Alan Baghumian has announced the availability of an updated release of Parsix GNU/Linux 0.90: "An updated version of Parsix GNU/Linux 0.90, code name Barry, has been released. Barry r1 introduces the project's first ever 64-bit edition, both 32-bit and 64-bit editions have been built from scratch using debootstrap, several fixes have been made, and merged all published updates from Parsix and Debian testing repositories as of Aug 15, 2007. Highlights: GNOME 2.18.3, Linux kernel 18.104.22.168 with CK and Suspend2 patches, read/write mode is the default for NTFS partitions, improved hardware detection system and hard disk installer, VLC replaces Totem." Read the release announcement and release notes for further details.
Ark Linux 2007.1
Ark Linux 2007.1 has been released: "The Ark Linux team is pleased to announce the immediate availability of Ark Linux 2007.1, the latest version of its multi-purpose desktop operating system. Ark Linux can be used for office/school work, desktop publishing, graphics, multimedia entertainment, editing, gaming, software development, and more. There have been many changes since the 2006.1 release - all components have been updated to current versions. For example, Ark Linux 2007.1 includes the KDE 3.5.7 desktop, the OpenOffice.org 2.2.1 office suite and the Amarok music player 1.4.7. It also includes the latest underlying technologies such as Linux kernel 22.214.171.124, glibc 2.6.1, and has been built completely with GCC 4.2.1, resulting in a faster system and quicker response times." See the full release announcement for further details.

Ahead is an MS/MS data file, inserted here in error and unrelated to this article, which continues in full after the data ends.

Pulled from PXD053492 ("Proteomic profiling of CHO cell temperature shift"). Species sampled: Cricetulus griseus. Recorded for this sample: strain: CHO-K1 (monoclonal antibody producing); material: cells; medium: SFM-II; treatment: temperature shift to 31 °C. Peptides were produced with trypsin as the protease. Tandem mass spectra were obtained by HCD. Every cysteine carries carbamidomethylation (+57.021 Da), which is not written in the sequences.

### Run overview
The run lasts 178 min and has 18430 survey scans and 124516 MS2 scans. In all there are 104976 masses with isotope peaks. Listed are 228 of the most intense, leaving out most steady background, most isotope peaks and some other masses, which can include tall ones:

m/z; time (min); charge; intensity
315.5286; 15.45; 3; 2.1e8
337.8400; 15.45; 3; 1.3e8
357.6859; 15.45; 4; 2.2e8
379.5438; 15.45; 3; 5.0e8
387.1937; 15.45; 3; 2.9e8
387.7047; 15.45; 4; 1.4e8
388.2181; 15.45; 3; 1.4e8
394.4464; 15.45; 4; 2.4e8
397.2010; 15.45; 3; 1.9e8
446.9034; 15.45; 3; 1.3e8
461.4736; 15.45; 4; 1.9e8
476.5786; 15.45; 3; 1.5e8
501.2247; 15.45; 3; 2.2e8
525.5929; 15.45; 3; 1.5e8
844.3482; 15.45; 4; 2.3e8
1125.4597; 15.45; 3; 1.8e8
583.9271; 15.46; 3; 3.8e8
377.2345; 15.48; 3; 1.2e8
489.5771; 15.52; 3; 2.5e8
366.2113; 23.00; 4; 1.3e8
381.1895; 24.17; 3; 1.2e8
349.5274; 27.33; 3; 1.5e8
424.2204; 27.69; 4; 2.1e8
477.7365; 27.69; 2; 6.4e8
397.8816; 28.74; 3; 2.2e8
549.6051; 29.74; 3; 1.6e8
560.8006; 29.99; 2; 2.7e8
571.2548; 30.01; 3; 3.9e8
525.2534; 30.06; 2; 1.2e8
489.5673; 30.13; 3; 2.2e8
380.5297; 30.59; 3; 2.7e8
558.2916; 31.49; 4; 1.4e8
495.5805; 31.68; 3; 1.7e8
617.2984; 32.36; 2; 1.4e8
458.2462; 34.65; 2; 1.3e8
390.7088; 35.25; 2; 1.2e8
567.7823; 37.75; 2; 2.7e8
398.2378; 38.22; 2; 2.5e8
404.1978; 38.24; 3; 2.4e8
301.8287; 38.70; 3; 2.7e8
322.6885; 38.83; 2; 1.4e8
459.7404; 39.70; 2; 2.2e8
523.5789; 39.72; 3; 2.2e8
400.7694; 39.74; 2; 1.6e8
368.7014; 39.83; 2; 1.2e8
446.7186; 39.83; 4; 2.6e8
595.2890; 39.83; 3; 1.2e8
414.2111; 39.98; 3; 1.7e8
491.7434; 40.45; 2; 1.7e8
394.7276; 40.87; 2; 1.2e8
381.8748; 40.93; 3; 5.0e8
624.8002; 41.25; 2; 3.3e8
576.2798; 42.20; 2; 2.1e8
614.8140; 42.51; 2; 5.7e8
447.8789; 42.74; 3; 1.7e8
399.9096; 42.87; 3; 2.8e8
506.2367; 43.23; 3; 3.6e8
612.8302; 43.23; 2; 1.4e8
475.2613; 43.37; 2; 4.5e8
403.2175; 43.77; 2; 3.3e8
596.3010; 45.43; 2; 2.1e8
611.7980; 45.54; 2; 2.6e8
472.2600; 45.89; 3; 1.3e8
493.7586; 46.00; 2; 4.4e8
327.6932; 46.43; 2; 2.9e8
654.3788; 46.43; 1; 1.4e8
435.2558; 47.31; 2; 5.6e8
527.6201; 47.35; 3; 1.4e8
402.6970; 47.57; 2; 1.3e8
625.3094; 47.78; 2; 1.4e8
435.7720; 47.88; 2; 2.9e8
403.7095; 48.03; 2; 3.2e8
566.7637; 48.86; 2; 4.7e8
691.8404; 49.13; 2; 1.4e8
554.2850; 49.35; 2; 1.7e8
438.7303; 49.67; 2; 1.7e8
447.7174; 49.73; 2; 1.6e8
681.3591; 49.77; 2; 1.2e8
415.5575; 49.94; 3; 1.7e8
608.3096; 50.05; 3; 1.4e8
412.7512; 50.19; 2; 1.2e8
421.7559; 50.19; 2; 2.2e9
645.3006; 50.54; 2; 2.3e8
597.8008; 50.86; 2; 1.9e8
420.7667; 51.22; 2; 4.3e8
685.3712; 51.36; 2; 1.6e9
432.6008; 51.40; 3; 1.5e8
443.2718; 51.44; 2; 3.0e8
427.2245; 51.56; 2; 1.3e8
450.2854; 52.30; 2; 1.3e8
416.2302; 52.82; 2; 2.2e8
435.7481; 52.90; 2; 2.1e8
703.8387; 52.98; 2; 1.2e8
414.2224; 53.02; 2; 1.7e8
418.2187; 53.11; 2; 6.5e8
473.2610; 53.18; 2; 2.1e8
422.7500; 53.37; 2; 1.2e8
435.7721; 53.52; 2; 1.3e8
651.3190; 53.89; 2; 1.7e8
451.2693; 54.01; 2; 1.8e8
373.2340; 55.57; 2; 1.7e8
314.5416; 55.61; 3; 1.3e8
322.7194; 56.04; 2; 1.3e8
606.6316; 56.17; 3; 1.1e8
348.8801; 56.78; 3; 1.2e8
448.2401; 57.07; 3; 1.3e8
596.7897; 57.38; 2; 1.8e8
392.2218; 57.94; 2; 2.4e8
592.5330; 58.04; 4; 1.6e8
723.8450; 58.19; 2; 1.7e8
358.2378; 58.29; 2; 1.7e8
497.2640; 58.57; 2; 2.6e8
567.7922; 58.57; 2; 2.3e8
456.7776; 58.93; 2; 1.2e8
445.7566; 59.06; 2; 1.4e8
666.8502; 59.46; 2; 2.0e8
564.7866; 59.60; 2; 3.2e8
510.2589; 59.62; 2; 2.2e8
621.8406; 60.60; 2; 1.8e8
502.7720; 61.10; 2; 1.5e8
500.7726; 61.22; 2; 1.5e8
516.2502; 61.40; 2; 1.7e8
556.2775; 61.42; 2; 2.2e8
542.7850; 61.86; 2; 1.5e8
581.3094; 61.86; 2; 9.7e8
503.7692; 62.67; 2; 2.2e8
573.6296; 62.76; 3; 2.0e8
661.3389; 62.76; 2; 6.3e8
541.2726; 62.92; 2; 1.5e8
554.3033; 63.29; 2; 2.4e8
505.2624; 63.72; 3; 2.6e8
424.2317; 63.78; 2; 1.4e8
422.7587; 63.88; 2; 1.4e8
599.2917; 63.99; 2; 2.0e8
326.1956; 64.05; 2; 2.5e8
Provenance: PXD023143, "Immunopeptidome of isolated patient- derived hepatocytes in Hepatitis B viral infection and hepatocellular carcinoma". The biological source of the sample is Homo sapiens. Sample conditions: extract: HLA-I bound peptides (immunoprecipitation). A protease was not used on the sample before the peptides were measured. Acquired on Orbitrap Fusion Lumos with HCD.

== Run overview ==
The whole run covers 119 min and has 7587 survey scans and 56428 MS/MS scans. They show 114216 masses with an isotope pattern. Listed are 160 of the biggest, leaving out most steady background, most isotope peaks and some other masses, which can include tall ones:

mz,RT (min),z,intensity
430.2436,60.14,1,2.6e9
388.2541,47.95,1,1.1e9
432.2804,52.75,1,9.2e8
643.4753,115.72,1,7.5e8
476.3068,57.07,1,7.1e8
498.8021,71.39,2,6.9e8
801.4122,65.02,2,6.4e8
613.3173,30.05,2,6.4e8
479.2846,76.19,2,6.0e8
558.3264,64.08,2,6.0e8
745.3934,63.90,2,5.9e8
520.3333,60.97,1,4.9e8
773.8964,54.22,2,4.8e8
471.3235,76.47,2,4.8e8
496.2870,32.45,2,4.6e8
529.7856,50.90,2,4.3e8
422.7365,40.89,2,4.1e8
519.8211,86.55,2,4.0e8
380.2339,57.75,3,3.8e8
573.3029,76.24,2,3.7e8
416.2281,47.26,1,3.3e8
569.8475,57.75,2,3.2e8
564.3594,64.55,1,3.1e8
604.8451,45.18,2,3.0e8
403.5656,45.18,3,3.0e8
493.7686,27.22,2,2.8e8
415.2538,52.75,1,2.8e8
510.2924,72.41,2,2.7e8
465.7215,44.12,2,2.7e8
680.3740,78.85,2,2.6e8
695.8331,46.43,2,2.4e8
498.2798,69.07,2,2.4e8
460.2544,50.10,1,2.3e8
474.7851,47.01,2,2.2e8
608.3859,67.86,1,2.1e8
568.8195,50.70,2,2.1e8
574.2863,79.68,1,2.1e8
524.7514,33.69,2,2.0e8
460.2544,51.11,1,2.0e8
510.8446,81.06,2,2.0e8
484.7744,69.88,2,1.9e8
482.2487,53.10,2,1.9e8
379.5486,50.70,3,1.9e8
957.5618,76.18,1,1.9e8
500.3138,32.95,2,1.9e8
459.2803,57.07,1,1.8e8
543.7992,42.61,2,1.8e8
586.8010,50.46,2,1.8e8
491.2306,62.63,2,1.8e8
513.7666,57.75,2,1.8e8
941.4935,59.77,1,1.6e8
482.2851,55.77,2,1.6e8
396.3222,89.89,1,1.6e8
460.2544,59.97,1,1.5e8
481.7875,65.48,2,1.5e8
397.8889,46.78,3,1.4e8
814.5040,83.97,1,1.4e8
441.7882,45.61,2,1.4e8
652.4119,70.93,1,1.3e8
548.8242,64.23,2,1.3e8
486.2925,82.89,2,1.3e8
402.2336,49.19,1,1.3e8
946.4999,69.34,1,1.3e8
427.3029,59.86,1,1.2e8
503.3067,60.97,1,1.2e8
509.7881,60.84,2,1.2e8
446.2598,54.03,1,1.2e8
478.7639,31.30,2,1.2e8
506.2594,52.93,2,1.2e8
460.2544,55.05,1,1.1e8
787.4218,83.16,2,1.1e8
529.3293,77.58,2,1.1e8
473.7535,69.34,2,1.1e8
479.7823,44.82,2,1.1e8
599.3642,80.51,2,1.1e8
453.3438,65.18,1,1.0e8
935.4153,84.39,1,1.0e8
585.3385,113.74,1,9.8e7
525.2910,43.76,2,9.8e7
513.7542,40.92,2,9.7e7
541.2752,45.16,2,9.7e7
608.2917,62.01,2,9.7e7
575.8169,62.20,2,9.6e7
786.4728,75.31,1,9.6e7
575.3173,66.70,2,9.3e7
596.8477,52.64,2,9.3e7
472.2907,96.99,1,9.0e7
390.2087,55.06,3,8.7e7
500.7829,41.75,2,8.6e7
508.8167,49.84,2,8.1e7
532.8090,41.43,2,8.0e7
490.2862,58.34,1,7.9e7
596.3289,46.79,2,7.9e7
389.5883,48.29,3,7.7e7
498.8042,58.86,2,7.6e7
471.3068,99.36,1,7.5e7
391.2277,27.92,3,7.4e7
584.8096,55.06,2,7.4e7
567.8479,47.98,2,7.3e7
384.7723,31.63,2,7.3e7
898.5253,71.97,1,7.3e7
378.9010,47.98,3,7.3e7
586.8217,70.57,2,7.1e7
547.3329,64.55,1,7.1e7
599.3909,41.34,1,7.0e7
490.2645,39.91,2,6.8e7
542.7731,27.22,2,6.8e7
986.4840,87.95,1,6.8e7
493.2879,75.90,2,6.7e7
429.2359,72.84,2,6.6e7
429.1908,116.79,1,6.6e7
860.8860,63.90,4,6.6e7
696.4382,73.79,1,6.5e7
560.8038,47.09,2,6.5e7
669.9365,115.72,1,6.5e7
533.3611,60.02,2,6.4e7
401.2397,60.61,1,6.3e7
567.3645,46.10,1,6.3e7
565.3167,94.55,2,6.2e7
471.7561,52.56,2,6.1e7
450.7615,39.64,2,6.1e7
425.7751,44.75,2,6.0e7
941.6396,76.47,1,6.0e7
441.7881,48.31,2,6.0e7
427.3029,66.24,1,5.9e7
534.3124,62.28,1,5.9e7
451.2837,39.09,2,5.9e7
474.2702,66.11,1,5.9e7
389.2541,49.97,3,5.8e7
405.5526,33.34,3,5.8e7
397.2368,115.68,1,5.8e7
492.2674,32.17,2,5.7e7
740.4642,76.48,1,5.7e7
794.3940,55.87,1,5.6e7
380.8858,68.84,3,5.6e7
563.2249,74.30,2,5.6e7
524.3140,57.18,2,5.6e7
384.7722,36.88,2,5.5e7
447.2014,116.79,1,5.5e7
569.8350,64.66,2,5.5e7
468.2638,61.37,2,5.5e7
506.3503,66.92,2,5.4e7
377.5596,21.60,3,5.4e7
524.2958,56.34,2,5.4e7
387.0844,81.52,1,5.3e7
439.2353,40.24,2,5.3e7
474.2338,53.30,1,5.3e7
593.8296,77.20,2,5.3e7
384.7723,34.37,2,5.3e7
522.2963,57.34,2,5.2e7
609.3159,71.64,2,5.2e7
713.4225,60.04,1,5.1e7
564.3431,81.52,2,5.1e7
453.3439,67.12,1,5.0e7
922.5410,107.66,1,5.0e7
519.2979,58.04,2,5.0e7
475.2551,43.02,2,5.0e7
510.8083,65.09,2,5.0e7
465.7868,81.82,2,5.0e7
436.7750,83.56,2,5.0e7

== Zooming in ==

Dan Barber has announced the release of an updated version of Mutagenix, a Slackware-based live CD: "I'm happy to finally announce the release of Mutagenix 126.96.36.199-2. This release includes a rescue disk (without X) and a KDE disk. This is mostly a bug-fix release to address problems discovered in the installer, but there are several new options available. Of note are the USB installer and a re-worked remastering utility. Mutagenix Features: Slackware 11.0; rescue and KDE 3.5 versions; kernel 188.8.131.52; automatic hardware detection using libdiscover; supports SATA, SCSI and IDE drives; detects and mounts EXT2, EXT3, ReiserFS, XFS, JFS, VFAT and NTFS formatted partitions; customize CD with remastering script; slapt-get, with multiple rc files with different sources, is included; Gslapt, the GTK+ front-end for slapt-get; OpenOffice.org application suite; Mutagenix themes...." Here is the full release announcement.
Momonga Linux 4